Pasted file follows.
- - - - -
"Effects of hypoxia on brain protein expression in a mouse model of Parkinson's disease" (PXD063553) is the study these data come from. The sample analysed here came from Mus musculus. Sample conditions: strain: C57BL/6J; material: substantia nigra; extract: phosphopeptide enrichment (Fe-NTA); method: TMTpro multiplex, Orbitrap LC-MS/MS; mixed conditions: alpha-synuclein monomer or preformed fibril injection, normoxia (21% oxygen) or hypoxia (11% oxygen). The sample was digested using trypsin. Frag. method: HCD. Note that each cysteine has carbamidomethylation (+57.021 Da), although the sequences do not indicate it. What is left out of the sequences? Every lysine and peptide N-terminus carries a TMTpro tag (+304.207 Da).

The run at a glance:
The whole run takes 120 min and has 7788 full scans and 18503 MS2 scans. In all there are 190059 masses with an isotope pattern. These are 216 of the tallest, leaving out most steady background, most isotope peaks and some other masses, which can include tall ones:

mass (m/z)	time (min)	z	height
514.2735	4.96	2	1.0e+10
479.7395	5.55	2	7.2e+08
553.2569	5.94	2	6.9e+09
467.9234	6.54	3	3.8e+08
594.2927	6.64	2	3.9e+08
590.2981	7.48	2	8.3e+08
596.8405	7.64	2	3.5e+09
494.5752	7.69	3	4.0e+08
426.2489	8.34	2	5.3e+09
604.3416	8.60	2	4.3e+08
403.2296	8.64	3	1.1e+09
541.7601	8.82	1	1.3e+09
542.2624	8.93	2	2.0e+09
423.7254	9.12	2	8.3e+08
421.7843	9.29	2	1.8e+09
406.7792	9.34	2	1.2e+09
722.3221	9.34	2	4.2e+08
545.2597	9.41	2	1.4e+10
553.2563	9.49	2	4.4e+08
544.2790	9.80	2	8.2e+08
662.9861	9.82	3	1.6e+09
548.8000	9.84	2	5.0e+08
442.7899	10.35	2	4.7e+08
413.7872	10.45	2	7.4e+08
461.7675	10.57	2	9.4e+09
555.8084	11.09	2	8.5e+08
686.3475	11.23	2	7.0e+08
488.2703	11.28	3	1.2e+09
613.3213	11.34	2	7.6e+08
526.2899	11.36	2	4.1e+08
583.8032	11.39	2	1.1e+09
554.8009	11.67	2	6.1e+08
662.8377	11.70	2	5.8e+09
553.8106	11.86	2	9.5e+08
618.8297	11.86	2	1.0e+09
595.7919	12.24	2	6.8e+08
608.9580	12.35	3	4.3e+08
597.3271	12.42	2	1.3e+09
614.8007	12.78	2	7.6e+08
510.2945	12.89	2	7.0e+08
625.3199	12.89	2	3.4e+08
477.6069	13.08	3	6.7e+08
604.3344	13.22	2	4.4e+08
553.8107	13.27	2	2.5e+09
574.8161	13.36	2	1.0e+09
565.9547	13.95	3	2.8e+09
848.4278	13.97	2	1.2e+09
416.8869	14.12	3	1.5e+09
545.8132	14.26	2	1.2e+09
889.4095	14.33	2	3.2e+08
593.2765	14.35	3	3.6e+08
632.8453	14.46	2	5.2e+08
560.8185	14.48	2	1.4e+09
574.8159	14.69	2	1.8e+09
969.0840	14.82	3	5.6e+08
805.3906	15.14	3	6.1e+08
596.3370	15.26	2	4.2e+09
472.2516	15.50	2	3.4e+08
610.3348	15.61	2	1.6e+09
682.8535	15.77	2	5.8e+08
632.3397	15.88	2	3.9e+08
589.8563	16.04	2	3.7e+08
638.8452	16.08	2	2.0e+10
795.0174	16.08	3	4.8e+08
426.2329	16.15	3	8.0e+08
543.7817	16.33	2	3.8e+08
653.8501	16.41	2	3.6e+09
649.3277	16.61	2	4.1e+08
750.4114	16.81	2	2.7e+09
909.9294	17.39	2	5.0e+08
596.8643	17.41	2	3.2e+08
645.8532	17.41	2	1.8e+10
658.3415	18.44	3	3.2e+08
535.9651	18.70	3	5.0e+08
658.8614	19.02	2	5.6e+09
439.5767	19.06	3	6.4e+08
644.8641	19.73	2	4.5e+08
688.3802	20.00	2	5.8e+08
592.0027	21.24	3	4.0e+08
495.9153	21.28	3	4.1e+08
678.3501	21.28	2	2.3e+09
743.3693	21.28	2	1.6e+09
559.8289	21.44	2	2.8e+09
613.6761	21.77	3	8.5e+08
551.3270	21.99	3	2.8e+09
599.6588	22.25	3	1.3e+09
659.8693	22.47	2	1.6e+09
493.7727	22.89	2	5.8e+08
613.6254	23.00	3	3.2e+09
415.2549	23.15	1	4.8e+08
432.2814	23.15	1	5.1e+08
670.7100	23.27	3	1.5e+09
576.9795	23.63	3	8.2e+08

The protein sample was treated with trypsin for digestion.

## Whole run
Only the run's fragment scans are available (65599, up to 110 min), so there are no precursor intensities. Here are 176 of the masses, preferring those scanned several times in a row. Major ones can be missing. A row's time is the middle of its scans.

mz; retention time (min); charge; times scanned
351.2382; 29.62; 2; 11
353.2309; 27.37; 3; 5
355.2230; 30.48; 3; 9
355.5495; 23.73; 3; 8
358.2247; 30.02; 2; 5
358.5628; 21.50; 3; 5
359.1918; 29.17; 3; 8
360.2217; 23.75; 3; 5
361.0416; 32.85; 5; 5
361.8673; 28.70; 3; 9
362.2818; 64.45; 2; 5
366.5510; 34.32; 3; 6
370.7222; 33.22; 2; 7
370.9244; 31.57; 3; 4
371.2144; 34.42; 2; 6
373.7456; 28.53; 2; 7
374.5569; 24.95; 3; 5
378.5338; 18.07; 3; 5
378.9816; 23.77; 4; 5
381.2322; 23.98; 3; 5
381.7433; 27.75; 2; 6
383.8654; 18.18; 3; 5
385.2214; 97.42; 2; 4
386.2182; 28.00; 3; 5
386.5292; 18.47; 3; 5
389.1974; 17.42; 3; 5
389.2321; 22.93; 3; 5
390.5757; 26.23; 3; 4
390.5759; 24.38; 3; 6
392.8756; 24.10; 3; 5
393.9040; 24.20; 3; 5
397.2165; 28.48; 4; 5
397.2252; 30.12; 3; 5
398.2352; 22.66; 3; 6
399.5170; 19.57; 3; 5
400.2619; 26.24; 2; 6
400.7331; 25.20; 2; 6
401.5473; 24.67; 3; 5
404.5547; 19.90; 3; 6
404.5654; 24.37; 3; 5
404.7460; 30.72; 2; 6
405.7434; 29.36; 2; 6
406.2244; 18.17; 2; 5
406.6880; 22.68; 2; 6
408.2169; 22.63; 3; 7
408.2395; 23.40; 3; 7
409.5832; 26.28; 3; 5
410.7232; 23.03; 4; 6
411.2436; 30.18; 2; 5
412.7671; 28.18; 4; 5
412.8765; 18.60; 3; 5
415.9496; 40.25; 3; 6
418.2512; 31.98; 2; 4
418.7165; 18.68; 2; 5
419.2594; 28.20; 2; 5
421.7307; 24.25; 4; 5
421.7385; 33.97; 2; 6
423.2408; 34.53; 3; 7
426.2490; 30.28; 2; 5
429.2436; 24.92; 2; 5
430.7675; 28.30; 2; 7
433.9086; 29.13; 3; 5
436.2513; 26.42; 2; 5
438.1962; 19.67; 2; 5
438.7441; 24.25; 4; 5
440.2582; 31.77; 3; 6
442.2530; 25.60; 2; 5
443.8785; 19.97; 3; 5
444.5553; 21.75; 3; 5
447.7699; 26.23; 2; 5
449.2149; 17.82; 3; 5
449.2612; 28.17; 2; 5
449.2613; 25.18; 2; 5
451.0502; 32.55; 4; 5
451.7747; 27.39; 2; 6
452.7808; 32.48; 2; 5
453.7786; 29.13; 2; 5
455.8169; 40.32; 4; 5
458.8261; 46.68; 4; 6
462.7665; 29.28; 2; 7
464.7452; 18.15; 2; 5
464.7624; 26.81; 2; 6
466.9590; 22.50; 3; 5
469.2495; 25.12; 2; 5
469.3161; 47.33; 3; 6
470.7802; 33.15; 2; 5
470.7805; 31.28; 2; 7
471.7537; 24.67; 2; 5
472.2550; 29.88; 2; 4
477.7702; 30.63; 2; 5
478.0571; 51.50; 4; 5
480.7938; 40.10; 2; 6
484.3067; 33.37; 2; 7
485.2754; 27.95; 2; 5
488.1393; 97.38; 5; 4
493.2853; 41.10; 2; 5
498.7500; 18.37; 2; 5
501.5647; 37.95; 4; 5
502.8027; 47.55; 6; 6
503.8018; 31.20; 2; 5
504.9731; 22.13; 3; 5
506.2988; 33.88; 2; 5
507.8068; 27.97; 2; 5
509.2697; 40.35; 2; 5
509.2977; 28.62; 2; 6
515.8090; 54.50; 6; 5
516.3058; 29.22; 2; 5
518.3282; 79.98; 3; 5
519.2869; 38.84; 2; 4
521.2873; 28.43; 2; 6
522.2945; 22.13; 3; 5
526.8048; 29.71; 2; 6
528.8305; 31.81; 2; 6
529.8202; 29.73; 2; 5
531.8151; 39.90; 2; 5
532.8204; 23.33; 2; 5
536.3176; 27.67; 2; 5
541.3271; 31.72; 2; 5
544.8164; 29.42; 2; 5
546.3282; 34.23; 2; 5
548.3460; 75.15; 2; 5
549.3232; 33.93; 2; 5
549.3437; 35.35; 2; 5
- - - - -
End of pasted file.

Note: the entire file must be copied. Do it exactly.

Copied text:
"Effects of hypoxia on brain protein expression in a mouse model of Parkinson's disease" (PXD063553) is the study these data come from. The sample analysed here came from Mus musculus. Sample conditions: strain: C57BL/6J; material: substantia nigra; extract: phosphopeptide enrichment (Fe-NTA); method: TMTpro multiplex, Orbitrap LC-MS/MS; mixed conditions: alpha-synuclein monomer or preformed fibril injection, normoxia (21% oxygen) or hypoxia (11% oxygen). The sample was digested using trypsin. Frag. method: HCD. Note that each cysteine has carbamidomethylation (+57.021 Da), although the sequences do not indicate it. What is left out of the sequences? Every lysine and peptide N-terminus carries a TMTpro tag (+304.207 Da).

The run at a glance:
The whole run takes 120 min and has 7788 full scans and 18503 MS2 scans. In all there are 190059 masses with an isotope pattern. These are 216 of the tallest, leaving out most steady background, most isotope peaks and some other masses, which can include tall ones:

mass (m/z)	time (min)	z	height
514.2735	4.96	2	1.0e+10
479.7395	5.55	2	7.2e+08
553.2569	5.94	2	6.9e+09
467.9234	6.54	3	3.8e+08
594.2927	6.64	2	3.9e+08
590.2981	7.48	2	8.3e+08
596.8405	7.64	2	3.5e+09
494.5752	7.69	3	4.0e+08
426.2489	8.34	2	5.3e+09
604.3416	8.60	2	4.3e+08
403.2296	8.64	3	1.1e+09
541.7601	8.82	1	1.3e+09
542.2624	8.93	2	2.0e+09
423.7254	9.12	2	8.3e+08
421.7843	9.29	2	1.8e+09
406.7792	9.34	2	1.2e+09
722.3221	9.34	2	4.2e+08
545.2597	9.41	2	1.4e+10
553.2563	9.49	2	4.4e+08
544.2790	9.80	2	8.2e+08
662.9861	9.82	3	1.6e+09
548.8000	9.84	2	5.0e+08
442.7899	10.35	2	4.7e+08
413.7872	10.45	2	7.4e+08
461.7675	10.57	2	9.4e+09
555.8084	11.09	2	8.5e+08
686.3475	11.23	2	7.0e+08
488.2703	11.28	3	1.2e+09
613.3213	11.34	2	7.6e+08
526.2899	11.36	2	4.1e+08
583.8032	11.39	2	1.1e+09
554.8009	11.67	2	6.1e+08
662.8377	11.70	2	5.8e+09
553.8106	11.86	2	9.5e+08
618.8297	11.86	2	1.0e+09
595.7919	12.24	2	6.8e+08
608.9580	12.35	3	4.3e+08
597.3271	12.42	2	1.3e+09
614.8007	12.78	2	7.6e+08
510.2945	12.89	2	7.0e+08
625.3199	12.89	2	3.4e+08
477.6069	13.08	3	6.7e+08
604.3344	13.22	2	4.4e+08
553.8107	13.27	2	2.5e+09
574.8161	13.36	2	1.0e+09
565.9547	13.95	3	2.8e+09
848.4278	13.97	2	1.2e+09
416.8869	14.12	3	1.5e+09
545.8132	14.26	2	1.2e+09
889.4095	14.33	2	3.2e+08
593.2765	14.35	3	3.6e+08
632.8453	14.46	2	5.2e+08
560.8185	14.48	2	1.4e+09
574.8159	14.69	2	1.8e+09
969.0840	14.82	3	5.6e+08
805.3906	15.14	3	6.1e+08
596.3370	15.26	2	4.2e+09
472.2516	15.50	2	3.4e+08
610.3348	15.61	2	1.6e+09
682.8535	15.77	2	5.8e+08
632.3397	15.88	2	3.9e+08
589.8563	16.04	2	3.7e+08
638.8452	16.08	2	2.0e+10
795.0174	16.08	3	4.8e+08
426.2329	16.15	3	8.0e+08
543.7817	16.33	2	3.8e+08
653.8501	16.41	2	3.6e+09
649.3277	16.61	2	4.1e+08
750.4114	16.81	2	2.7e+09
909.9294	17.39	2	5.0e+08
596.8643	17.41	2	3.2e+08
645.8532	17.41	2	1.8e+10
658.3415	18.44	3	3.2e+08
535.9651	18.70	3	5.0e+08
658.8614	19.02	2	5.6e+09
439.5767	19.06	3	6.4e+08
644.8641	19.73	2	4.5e+08
688.3802	20.00	2	5.8e+08
592.0027	21.24	3	4.0e+08
495.9153	21.28	3	4.1e+08
678.3501	21.28	2	2.3e+09
743.3693	21.28	2	1.6e+09
559.8289	21.44	2	2.8e+09
613.6761	21.77	3	8.5e+08
551.3270	21.99	3	2.8e+09
599.6588	22.25	3	1.3e+09
659.8693	22.47	2	1.6e+09
493.7727	22.89	2	5.8e+08
613.6254	23.00	3	3.2e+09
415.2549	23.15	1	4.8e+08
432.2814	23.15	1	5.1e+08
670.7100	23.27	3	1.5e+09
576.9795	23.63	3	8.2e+08

The protein sample was treated with trypsin for digestion.

## Whole run
Only the run's fragment scans are available (65599, up to 110 min), so there are no precursor intensities. Here are 176 of the masses, preferring those scanned several times in a row. Major ones can be missing. A row's time is the middle of its scans.

mz; retention time (min); charge; times scanned
351.2382; 29.62; 2; 11
353.2309; 27.37; 3; 5
355.2230; 30.48; 3; 9
355.5495; 23.73; 3; 8
358.2247; 30.02; 2; 5
358.5628; 21.50; 3; 5
359.1918; 29.17; 3; 8
360.2217; 23.75; 3; 5
361.0416; 32.85; 5; 5
361.8673; 28.70; 3; 9
362.2818; 64.45; 2; 5
366.5510; 34.32; 3; 6
370.7222; 33.22; 2; 7
370.9244; 31.57; 3; 4
371.2144; 34.42; 2; 6
373.7456; 28.53; 2; 7
374.5569; 24.95; 3; 5
378.5338; 18.07; 3; 5
378.9816; 23.77; 4; 5
381.2322; 23.98; 3; 5
381.7433; 27.75; 2; 6
383.8654; 18.18; 3; 5
385.2214; 97.42; 2; 4
386.2182; 28.00; 3; 5
386.5292; 18.47; 3; 5
389.1974; 17.42; 3; 5
389.2321; 22.93; 3; 5
390.5757; 26.23; 3; 4
390.5759; 24.38; 3; 6
392.8756; 24.10; 3; 5
393.9040; 24.20; 3; 5
397.2165; 28.48; 4; 5
397.2252; 30.12; 3; 5
398.2352; 22.66; 3; 6
399.5170; 19.57; 3; 5
400.2619; 26.24; 2; 6
400.7331; 25.20; 2; 6
401.5473; 24.67; 3; 5
404.5547; 19.90; 3; 6
404.5654; 24.37; 3; 5
404.7460; 30.72; 2; 6
405.7434; 29.36; 2; 6
406.2244; 18.17; 2; 5
406.6880; 22.68; 2; 6
408.2169; 22.63; 3; 7
408.2395; 23.40; 3; 7
409.5832; 26.28; 3; 5
410.7232; 23.03; 4; 6
411.2436; 30.18; 2; 5
412.7671; 28.18; 4; 5
412.8765; 18.60; 3; 5
415.9496; 40.25; 3; 6
418.2512; 31.98; 2; 4
418.7165; 18.68; 2; 5
419.2594; 28.20; 2; 5
421.7307; 24.25; 4; 5
421.7385; 33.97; 2; 6
423.2408; 34.53; 3; 7
426.2490; 30.28; 2; 5
429.2436; 24.92; 2; 5
430.7675; 28.30; 2; 7
433.9086; 29.13; 3; 5
436.2513; 26.42; 2; 5
438.1962; 19.67; 2; 5
438.7441; 24.25; 4; 5
440.2582; 31.77; 3; 6
442.2530; 25.60; 2; 5
443.8785; 19.97; 3; 5
444.5553; 21.75; 3; 5
447.7699; 26.23; 2; 5
449.2149; 17.82; 3; 5
449.2612; 28.17; 2; 5
449.2613; 25.18; 2; 5
451.0502; 32.55; 4; 5
451.7747; 27.39; 2; 6
452.7808; 32.48; 2; 5
453.7786; 29.13; 2; 5
455.8169; 40.32; 4; 5
458.8261; 46.68; 4; 6
462.7665; 29.28; 2; 7
464.7452; 18.15; 2; 5
464.7624; 26.81; 2; 6
466.9590; 22.50; 3; 5
469.2495; 25.12; 2; 5
469.3161; 47.33; 3; 6
470.7802; 33.15; 2; 5
470.7805; 31.28; 2; 7
471.7537; 24.67; 2; 5
472.2550; 29.88; 2; 4
477.7702; 30.63; 2; 5
478.0571; 51.50; 4; 5
480.7938; 40.10; 2; 6
484.3067; 33.37; 2; 7
485.2754; 27.95; 2; 5
488.1393; 97.38; 5; 4
493.2853; 41.10; 2; 5
498.7500; 18.37; 2; 5
501.5647; 37.95; 4; 5
502.8027; 47.55; 6; 6
503.8018; 31.20; 2; 5
504.9731; 22.13; 3; 5
506.2988; 33.88; 2; 5
507.8068; 27.97; 2; 5
509.2697; 40.35; 2; 5
509.2977; 28.62; 2; 6
515.8090; 54.50; 6; 5
516.3058; 29.22; 2; 5
518.3282; 79.98; 3; 5
519.2869; 38.84; 2; 4
521.2873; 28.43; 2; 6
522.2945; 22.13; 3; 5
526.8048; 29.71; 2; 6
528.8305; 31.81; 2; 6
529.8202; 29.73; 2; 5
531.8151; 39.90; 2; 5
532.8204; 23.33; 2; 5
536.3176; 27.67; 2; 5
541.3271; 31.72; 2; 5
544.8164; 29.42; 2; 5
546.3282; 34.23; 2; 5
548.3460; 75.15; 2; 5
549.3232; 33.93; 2; 5
549.3437; 35.35; 2; 5